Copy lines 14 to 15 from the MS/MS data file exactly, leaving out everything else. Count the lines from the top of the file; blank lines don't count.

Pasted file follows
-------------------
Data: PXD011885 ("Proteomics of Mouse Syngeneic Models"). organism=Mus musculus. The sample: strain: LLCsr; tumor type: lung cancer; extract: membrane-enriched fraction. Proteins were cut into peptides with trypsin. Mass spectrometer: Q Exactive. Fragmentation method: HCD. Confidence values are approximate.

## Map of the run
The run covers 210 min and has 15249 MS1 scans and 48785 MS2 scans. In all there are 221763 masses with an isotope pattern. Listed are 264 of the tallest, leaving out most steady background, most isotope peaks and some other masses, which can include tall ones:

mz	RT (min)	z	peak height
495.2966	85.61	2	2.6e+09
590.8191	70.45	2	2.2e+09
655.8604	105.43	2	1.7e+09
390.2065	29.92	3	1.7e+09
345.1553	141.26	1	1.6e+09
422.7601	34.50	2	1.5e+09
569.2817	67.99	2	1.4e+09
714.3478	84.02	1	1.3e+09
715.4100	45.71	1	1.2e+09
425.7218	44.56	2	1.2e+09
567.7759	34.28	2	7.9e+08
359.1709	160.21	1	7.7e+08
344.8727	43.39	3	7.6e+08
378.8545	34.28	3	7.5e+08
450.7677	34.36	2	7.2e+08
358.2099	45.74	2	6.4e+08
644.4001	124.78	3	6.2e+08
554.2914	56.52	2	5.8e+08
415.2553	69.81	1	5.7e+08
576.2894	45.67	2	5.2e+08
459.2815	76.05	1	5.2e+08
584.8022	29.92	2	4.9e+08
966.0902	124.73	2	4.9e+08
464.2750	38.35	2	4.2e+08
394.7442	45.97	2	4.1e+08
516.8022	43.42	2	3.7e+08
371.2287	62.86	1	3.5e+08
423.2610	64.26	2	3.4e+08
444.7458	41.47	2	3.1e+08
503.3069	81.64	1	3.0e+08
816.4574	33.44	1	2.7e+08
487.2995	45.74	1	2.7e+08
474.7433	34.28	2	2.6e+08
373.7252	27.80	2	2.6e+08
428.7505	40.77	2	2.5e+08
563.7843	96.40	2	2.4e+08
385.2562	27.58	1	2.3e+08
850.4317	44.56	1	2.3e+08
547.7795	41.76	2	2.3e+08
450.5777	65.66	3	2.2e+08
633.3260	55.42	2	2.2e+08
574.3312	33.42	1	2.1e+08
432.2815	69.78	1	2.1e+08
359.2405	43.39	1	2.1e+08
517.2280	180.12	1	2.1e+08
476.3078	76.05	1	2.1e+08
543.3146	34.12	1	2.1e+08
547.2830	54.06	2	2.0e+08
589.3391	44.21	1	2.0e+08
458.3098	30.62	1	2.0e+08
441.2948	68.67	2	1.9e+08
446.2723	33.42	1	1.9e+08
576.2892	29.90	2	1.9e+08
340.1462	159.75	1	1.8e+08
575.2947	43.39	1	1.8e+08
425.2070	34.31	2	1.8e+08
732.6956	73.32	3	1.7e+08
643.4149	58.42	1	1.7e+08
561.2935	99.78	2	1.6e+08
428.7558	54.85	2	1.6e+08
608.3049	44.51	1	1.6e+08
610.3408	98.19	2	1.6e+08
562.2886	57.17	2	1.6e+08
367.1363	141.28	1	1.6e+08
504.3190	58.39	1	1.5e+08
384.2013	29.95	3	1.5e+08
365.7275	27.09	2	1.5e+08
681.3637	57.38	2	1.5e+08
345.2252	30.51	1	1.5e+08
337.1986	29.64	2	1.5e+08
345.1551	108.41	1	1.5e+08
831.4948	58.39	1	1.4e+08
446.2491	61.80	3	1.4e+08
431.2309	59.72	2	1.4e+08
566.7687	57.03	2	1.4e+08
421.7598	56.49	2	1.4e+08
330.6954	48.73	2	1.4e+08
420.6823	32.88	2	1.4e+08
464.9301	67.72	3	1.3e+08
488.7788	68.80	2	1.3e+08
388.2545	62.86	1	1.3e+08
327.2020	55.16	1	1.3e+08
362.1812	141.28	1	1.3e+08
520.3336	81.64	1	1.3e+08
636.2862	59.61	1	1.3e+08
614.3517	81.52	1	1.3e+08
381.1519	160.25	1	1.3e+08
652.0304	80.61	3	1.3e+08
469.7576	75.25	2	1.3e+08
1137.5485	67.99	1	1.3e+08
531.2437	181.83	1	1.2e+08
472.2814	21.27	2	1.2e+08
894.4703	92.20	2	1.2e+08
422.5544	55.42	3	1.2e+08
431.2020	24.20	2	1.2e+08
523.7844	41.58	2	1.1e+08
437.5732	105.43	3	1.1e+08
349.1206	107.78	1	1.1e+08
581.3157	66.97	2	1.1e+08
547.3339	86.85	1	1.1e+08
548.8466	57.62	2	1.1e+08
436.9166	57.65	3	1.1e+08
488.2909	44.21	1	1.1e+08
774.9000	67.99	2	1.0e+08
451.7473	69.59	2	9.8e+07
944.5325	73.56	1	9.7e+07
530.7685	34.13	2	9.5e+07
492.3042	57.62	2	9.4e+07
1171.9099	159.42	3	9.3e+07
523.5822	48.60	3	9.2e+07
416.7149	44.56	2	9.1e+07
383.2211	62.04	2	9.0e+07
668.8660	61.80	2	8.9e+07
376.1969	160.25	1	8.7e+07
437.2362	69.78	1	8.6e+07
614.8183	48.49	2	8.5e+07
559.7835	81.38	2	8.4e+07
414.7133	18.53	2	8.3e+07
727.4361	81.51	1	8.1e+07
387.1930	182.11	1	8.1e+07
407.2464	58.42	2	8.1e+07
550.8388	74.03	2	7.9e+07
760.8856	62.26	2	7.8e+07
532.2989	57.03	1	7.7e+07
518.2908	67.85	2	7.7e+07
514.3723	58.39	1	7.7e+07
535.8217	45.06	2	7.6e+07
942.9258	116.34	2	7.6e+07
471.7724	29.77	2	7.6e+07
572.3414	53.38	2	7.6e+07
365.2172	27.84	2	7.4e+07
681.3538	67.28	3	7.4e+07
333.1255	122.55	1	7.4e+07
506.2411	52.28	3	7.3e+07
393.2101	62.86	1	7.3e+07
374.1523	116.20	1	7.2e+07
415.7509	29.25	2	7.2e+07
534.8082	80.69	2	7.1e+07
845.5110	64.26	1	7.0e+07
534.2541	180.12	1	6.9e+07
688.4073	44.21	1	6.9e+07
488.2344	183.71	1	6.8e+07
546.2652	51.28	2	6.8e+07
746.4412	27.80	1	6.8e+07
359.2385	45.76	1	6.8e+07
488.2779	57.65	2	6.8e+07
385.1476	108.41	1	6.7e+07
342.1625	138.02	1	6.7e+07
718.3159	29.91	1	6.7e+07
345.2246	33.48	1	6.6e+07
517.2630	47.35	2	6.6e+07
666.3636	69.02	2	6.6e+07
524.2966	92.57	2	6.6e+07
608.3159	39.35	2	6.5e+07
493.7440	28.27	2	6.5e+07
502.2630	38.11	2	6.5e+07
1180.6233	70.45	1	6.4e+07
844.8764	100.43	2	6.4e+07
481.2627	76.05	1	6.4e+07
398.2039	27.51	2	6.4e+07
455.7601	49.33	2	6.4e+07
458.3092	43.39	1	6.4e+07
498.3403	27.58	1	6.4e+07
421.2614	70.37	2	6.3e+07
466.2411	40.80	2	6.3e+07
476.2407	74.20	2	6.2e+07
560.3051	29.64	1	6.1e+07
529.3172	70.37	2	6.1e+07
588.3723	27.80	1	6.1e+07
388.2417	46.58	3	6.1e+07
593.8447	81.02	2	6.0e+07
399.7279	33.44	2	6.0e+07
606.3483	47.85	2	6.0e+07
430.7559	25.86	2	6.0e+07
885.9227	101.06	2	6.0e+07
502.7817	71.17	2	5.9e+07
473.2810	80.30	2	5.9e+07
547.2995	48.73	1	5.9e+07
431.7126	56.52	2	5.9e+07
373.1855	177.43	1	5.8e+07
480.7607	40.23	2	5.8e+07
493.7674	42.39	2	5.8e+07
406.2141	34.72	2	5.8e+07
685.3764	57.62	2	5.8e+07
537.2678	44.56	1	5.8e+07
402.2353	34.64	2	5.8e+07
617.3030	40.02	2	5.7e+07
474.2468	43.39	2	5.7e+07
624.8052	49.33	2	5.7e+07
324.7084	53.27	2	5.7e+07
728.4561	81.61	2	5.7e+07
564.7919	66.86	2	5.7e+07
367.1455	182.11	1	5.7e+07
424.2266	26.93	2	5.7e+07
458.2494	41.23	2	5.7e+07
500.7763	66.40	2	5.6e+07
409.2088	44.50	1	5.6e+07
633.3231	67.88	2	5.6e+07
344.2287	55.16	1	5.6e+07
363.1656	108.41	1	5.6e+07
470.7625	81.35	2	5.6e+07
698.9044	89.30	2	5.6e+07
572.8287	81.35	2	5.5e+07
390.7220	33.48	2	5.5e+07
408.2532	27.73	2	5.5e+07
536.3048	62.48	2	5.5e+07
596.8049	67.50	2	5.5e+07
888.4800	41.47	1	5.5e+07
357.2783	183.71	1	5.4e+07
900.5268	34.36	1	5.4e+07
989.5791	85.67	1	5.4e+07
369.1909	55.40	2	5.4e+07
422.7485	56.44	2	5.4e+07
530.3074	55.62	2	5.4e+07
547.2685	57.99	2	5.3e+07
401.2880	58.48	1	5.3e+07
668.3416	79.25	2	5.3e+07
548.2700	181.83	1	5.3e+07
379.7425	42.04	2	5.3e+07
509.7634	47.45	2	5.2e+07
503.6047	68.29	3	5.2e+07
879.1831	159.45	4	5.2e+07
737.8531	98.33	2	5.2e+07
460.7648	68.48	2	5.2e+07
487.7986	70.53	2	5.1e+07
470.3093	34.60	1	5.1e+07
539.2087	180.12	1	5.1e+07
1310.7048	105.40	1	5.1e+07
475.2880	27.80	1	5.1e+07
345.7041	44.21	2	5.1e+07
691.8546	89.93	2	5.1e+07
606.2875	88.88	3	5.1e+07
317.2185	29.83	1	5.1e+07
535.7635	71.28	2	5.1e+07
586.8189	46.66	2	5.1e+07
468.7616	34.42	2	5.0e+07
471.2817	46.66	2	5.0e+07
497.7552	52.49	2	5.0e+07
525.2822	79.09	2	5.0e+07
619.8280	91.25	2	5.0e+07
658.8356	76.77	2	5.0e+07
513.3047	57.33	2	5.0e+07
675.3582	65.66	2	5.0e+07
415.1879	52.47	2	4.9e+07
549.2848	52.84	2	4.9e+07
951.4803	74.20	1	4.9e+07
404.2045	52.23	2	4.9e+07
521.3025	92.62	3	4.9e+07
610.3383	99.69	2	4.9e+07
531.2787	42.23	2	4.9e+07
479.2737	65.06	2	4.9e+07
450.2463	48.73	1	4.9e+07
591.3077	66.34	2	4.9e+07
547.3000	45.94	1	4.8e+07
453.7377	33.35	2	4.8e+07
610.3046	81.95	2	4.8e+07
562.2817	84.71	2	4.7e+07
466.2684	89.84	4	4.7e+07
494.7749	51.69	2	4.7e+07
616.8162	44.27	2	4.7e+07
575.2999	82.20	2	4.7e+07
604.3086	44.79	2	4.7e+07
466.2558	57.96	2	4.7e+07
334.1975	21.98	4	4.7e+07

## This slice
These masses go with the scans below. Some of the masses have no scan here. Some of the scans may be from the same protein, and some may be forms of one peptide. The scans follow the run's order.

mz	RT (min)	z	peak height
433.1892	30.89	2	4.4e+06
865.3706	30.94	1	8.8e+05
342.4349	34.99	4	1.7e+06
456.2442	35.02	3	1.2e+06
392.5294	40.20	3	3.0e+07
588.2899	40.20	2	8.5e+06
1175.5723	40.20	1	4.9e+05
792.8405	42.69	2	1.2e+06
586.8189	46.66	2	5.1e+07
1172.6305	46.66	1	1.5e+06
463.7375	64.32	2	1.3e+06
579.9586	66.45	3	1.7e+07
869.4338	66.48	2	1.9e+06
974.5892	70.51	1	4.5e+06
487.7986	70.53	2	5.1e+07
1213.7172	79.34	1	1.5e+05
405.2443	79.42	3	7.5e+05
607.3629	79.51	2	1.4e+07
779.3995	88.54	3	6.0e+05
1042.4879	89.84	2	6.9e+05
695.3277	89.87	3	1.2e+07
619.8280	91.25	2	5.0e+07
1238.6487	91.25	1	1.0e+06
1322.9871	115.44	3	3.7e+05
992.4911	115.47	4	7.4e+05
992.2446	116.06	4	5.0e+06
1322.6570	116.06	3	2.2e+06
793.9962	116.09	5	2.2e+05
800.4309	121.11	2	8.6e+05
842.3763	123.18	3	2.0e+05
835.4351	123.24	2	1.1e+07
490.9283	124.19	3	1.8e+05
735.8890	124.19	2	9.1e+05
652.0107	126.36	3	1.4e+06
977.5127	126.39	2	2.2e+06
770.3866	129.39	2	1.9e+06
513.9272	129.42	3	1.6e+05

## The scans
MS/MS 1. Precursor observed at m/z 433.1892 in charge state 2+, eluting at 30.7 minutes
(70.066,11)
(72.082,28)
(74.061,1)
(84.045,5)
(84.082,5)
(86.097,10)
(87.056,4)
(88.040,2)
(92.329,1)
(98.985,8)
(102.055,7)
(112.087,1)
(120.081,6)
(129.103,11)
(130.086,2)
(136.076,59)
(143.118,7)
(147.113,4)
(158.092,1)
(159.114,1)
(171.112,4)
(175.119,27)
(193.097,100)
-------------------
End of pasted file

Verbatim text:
425.7218	44.56	2	1.2e+09
567.7759	34.28	2	7.9e+08